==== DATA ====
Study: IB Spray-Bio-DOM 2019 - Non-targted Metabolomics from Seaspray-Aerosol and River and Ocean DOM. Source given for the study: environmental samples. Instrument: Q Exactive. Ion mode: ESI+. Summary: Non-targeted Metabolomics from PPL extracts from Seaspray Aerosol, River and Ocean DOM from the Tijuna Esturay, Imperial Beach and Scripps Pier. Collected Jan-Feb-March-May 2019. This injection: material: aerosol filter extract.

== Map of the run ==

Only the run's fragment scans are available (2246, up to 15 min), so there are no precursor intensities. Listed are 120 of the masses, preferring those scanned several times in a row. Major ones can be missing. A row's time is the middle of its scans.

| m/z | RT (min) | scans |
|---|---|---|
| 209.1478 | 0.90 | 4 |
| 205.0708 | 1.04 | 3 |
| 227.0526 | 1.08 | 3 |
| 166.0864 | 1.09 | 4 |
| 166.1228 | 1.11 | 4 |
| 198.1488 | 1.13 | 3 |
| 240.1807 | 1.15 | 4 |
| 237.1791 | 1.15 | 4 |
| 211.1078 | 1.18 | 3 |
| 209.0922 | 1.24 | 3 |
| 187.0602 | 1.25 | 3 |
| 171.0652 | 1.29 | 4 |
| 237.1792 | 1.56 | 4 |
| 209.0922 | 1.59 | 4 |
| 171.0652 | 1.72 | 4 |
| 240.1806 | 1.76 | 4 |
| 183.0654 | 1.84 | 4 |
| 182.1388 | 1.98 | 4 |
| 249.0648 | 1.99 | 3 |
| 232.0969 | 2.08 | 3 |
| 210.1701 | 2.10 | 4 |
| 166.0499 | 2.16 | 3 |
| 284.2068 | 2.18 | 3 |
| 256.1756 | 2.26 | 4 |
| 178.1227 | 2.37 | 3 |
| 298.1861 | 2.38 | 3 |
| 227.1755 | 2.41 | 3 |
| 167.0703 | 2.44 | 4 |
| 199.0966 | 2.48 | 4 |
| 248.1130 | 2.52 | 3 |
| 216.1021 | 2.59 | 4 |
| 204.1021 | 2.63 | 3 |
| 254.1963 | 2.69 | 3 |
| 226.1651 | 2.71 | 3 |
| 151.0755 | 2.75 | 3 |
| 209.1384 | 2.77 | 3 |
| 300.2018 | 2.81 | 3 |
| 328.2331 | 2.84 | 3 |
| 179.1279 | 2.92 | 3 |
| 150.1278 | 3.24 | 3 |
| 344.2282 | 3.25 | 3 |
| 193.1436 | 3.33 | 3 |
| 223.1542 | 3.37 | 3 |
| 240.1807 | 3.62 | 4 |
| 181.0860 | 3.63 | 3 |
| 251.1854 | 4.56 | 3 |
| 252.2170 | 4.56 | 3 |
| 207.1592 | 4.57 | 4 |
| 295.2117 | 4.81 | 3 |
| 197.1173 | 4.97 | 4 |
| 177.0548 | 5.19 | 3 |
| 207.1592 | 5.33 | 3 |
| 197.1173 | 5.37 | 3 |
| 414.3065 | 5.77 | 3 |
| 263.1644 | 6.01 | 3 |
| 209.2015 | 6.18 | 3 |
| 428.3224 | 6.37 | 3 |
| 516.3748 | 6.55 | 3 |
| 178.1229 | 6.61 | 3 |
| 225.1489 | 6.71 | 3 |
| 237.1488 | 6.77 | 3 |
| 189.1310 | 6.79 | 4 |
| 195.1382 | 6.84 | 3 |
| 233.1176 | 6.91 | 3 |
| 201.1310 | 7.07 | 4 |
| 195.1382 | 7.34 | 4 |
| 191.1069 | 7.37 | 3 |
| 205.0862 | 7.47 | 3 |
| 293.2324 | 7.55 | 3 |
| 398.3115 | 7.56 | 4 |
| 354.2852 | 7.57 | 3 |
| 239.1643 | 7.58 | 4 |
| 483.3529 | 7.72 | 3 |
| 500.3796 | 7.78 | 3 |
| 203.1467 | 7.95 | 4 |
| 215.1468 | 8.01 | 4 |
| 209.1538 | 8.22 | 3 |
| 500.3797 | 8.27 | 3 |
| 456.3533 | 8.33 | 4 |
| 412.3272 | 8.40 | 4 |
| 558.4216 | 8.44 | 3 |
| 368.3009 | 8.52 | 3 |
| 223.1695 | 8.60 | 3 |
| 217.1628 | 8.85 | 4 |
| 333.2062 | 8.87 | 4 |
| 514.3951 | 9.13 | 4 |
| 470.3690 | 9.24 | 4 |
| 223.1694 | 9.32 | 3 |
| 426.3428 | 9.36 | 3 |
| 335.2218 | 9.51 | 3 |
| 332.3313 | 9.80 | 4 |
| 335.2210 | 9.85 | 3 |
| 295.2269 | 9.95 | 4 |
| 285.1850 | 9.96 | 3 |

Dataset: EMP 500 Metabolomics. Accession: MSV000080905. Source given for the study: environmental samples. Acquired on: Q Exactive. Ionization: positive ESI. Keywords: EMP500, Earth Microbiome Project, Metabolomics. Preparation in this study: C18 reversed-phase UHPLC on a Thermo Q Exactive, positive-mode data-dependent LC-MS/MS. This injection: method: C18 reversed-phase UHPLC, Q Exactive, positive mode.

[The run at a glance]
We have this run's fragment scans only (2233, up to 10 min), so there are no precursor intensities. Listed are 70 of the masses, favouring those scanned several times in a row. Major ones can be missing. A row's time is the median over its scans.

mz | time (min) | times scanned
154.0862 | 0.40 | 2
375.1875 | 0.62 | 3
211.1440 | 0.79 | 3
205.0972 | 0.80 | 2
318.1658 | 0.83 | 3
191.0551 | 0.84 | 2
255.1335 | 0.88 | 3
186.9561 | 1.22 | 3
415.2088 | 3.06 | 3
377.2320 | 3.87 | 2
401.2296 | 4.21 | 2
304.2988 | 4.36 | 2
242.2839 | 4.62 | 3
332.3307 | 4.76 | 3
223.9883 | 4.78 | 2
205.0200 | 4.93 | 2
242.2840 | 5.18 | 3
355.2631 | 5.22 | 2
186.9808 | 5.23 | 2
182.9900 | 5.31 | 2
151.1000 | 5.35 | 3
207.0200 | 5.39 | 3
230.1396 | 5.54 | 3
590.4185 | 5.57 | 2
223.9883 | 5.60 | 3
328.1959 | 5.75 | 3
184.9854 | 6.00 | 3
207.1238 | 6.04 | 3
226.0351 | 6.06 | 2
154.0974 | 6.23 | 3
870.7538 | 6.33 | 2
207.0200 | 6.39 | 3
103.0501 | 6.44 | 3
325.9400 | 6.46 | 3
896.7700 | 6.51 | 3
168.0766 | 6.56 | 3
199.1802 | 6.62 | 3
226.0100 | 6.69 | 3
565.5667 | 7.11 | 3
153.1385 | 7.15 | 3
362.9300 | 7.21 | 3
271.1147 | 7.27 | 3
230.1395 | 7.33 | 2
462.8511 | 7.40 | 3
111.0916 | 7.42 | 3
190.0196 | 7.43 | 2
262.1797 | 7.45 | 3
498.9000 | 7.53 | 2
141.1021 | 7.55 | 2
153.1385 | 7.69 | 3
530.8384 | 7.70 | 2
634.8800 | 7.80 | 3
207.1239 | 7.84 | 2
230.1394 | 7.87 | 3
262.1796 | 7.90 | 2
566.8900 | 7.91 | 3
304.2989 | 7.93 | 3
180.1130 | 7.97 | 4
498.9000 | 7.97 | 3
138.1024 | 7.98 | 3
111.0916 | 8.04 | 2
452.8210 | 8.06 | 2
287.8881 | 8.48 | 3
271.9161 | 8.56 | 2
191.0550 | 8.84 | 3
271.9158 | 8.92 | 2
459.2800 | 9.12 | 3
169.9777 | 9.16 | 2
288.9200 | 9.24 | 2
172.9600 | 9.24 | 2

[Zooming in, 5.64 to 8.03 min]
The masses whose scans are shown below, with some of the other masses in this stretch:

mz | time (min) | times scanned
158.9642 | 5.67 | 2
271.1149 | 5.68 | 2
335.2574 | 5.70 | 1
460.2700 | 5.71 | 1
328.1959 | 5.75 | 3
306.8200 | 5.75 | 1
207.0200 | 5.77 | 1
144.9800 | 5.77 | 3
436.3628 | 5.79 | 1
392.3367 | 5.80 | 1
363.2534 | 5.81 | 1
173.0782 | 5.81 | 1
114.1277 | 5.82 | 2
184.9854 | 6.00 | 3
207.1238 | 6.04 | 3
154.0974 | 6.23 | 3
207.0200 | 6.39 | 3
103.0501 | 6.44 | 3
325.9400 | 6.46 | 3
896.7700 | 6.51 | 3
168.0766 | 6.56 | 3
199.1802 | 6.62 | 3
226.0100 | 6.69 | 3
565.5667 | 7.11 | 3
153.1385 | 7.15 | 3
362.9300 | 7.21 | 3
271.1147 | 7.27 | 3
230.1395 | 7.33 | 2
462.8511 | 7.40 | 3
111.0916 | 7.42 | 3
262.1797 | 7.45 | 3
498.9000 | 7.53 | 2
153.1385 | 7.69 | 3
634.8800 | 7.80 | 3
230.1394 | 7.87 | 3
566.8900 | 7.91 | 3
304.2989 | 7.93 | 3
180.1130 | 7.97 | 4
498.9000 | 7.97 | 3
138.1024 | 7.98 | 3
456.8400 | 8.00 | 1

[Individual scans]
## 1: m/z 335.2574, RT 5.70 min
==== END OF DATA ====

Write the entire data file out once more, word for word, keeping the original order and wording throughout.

Study: IB Spray-Bio-DOM 2019 - Non-targted Metabolomics from Seaspray-Aerosol and River and Ocean DOM. Source given for the study: environmental samples. Instrument: Q Exactive. Ion mode: ESI+. Summary: Non-targeted Metabolomics from PPL extracts from Seaspray Aerosol, River and Ocean DOM from the Tijuna Esturay, Imperial Beach and Scripps Pier. Collected Jan-Feb-March-May 2019. This injection: material: aerosol filter extract.

== Map of the run ==

Only the run's fragment scans are available (2246, up to 15 min), so there are no precursor intensities. Listed are 120 of the masses, preferring those scanned several times in a row. Major ones can be missing. A row's time is the middle of its scans.

| m/z | RT (min) | scans |
|---|---|---|
| 209.1478 | 0.90 | 4 |
| 205.0708 | 1.04 | 3 |
| 227.0526 | 1.08 | 3 |
| 166.0864 | 1.09 | 4 |
| 166.1228 | 1.11 | 4 |
| 198.1488 | 1.13 | 3 |
| 240.1807 | 1.15 | 4 |
| 237.1791 | 1.15 | 4 |
| 211.1078 | 1.18 | 3 |
| 209.0922 | 1.24 | 3 |
| 187.0602 | 1.25 | 3 |
| 171.0652 | 1.29 | 4 |
| 237.1792 | 1.56 | 4 |
| 209.0922 | 1.59 | 4 |
| 171.0652 | 1.72 | 4 |
| 240.1806 | 1.76 | 4 |
| 183.0654 | 1.84 | 4 |
| 182.1388 | 1.98 | 4 |
| 249.0648 | 1.99 | 3 |
| 232.0969 | 2.08 | 3 |
| 210.1701 | 2.10 | 4 |
| 166.0499 | 2.16 | 3 |
| 284.2068 | 2.18 | 3 |
| 256.1756 | 2.26 | 4 |
| 178.1227 | 2.37 | 3 |
| 298.1861 | 2.38 | 3 |
| 227.1755 | 2.41 | 3 |
| 167.0703 | 2.44 | 4 |
| 199.0966 | 2.48 | 4 |
| 248.1130 | 2.52 | 3 |
| 216.1021 | 2.59 | 4 |
| 204.1021 | 2.63 | 3 |
| 254.1963 | 2.69 | 3 |
| 226.1651 | 2.71 | 3 |
| 151.0755 | 2.75 | 3 |
| 209.1384 | 2.77 | 3 |
| 300.2018 | 2.81 | 3 |
| 328.2331 | 2.84 | 3 |
| 179.1279 | 2.92 | 3 |
| 150.1278 | 3.24 | 3 |
| 344.2282 | 3.25 | 3 |
| 193.1436 | 3.33 | 3 |
| 223.1542 | 3.37 | 3 |
| 240.1807 | 3.62 | 4 |
| 181.0860 | 3.63 | 3 |
| 251.1854 | 4.56 | 3 |
| 252.2170 | 4.56 | 3 |
| 207.1592 | 4.57 | 4 |
| 295.2117 | 4.81 | 3 |
| 197.1173 | 4.97 | 4 |
| 177.0548 | 5.19 | 3 |
| 207.1592 | 5.33 | 3 |
| 197.1173 | 5.37 | 3 |
| 414.3065 | 5.77 | 3 |
| 263.1644 | 6.01 | 3 |
| 209.2015 | 6.18 | 3 |
| 428.3224 | 6.37 | 3 |
| 516.3748 | 6.55 | 3 |
| 178.1229 | 6.61 | 3 |
| 225.1489 | 6.71 | 3 |
| 237.1488 | 6.77 | 3 |
| 189.1310 | 6.79 | 4 |
| 195.1382 | 6.84 | 3 |
| 233.1176 | 6.91 | 3 |
| 201.1310 | 7.07 | 4 |
| 195.1382 | 7.34 | 4 |
| 191.1069 | 7.37 | 3 |
| 205.0862 | 7.47 | 3 |
| 293.2324 | 7.55 | 3 |
| 398.3115 | 7.56 | 4 |
| 354.2852 | 7.57 | 3 |
| 239.1643 | 7.58 | 4 |
| 483.3529 | 7.72 | 3 |
| 500.3796 | 7.78 | 3 |
| 203.1467 | 7.95 | 4 |
| 215.1468 | 8.01 | 4 |
| 209.1538 | 8.22 | 3 |
| 500.3797 | 8.27 | 3 |
| 456.3533 | 8.33 | 4 |
| 412.3272 | 8.40 | 4 |
| 558.4216 | 8.44 | 3 |
| 368.3009 | 8.52 | 3 |
| 223.1695 | 8.60 | 3 |
| 217.1628 | 8.85 | 4 |
| 333.2062 | 8.87 | 4 |
| 514.3951 | 9.13 | 4 |
| 470.3690 | 9.24 | 4 |
| 223.1694 | 9.32 | 3 |
| 426.3428 | 9.36 | 3 |
| 335.2218 | 9.51 | 3 |
| 332.3313 | 9.80 | 4 |
| 335.2210 | 9.85 | 3 |
| 295.2269 | 9.95 | 4 |
| 285.1850 | 9.96 | 3 |

Dataset: EMP 500 Metabolomics. Accession: MSV000080905. Source given for the study: environmental samples. Acquired on: Q Exactive. Ionization: positive ESI. Keywords: EMP500, Earth Microbiome Project, Metabolomics. Preparation in this study: C18 reversed-phase UHPLC on a Thermo Q Exactive, positive-mode data-dependent LC-MS/MS. This injection: method: C18 reversed-phase UHPLC, Q Exactive, positive mode.

[The run at a glance]
We have this run's fragment scans only (2233, up to 10 min), so there are no precursor intensities. Listed are 70 of the masses, favouring those scanned several times in a row. Major ones can be missing. A row's time is the median over its scans.

mz | time (min) | times scanned
154.0862 | 0.40 | 2
375.1875 | 0.62 | 3
211.1440 | 0.79 | 3
205.0972 | 0.80 | 2
318.1658 | 0.83 | 3
191.0551 | 0.84 | 2
255.1335 | 0.88 | 3
186.9561 | 1.22 | 3
415.2088 | 3.06 | 3
377.2320 | 3.87 | 2
401.2296 | 4.21 | 2
304.2988 | 4.36 | 2
242.2839 | 4.62 | 3
332.3307 | 4.76 | 3
223.9883 | 4.78 | 2
205.0200 | 4.93 | 2
242.2840 | 5.18 | 3
355.2631 | 5.22 | 2
186.9808 | 5.23 | 2
182.9900 | 5.31 | 2
151.1000 | 5.35 | 3
207.0200 | 5.39 | 3
230.1396 | 5.54 | 3
590.4185 | 5.57 | 2
223.9883 | 5.60 | 3
328.1959 | 5.75 | 3
184.9854 | 6.00 | 3
207.1238 | 6.04 | 3
226.0351 | 6.06 | 2
154.0974 | 6.23 | 3
870.7538 | 6.33 | 2
207.0200 | 6.39 | 3
103.0501 | 6.44 | 3
325.9400 | 6.46 | 3
896.7700 | 6.51 | 3
168.0766 | 6.56 | 3
199.1802 | 6.62 | 3
226.0100 | 6.69 | 3
565.5667 | 7.11 | 3
153.1385 | 7.15 | 3
362.9300 | 7.21 | 3
271.1147 | 7.27 | 3
230.1395 | 7.33 | 2
462.8511 | 7.40 | 3
111.0916 | 7.42 | 3
190.0196 | 7.43 | 2
262.1797 | 7.45 | 3
498.9000 | 7.53 | 2
141.1021 | 7.55 | 2
153.1385 | 7.69 | 3
530.8384 | 7.70 | 2
634.8800 | 7.80 | 3
207.1239 | 7.84 | 2
230.1394 | 7.87 | 3
262.1796 | 7.90 | 2
566.8900 | 7.91 | 3
304.2989 | 7.93 | 3
180.1130 | 7.97 | 4
498.9000 | 7.97 | 3
138.1024 | 7.98 | 3
111.0916 | 8.04 | 2
452.8210 | 8.06 | 2
287.8881 | 8.48 | 3
271.9161 | 8.56 | 2
191.0550 | 8.84 | 3
271.9158 | 8.92 | 2
459.2800 | 9.12 | 3
169.9777 | 9.16 | 2
288.9200 | 9.24 | 2
172.9600 | 9.24 | 2

[Zooming in, 5.64 to 8.03 min]
The masses whose scans are shown below, with some of the other masses in this stretch:

mz | time (min) | times scanned
158.9642 | 5.67 | 2
271.1149 | 5.68 | 2
335.2574 | 5.70 | 1
460.2700 | 5.71 | 1
328.1959 | 5.75 | 3
306.8200 | 5.75 | 1
207.0200 | 5.77 | 1
144.9800 | 5.77 | 3
436.3628 | 5.79 | 1
392.3367 | 5.80 | 1
363.2534 | 5.81 | 1
173.0782 | 5.81 | 1
114.1277 | 5.82 | 2
184.9854 | 6.00 | 3
207.1238 | 6.04 | 3
154.0974 | 6.23 | 3
207.0200 | 6.39 | 3
103.0501 | 6.44 | 3
325.9400 | 6.46 | 3
896.7700 | 6.51 | 3
168.0766 | 6.56 | 3
199.1802 | 6.62 | 3
226.0100 | 6.69 | 3
565.5667 | 7.11 | 3
153.1385 | 7.15 | 3
362.9300 | 7.21 | 3
271.1147 | 7.27 | 3
230.1395 | 7.33 | 2
462.8511 | 7.40 | 3
111.0916 | 7.42 | 3
262.1797 | 7.45 | 3
498.9000 | 7.53 | 2
153.1385 | 7.69 | 3
634.8800 | 7.80 | 3
230.1394 | 7.87 | 3
566.8900 | 7.91 | 3
304.2989 | 7.93 | 3
180.1130 | 7.97 | 4
498.9000 | 7.97 | 3
138.1024 | 7.98 | 3
456.8400 | 8.00 | 1

[Individual scans]
## 1: m/z 335.2574, RT 5.70 min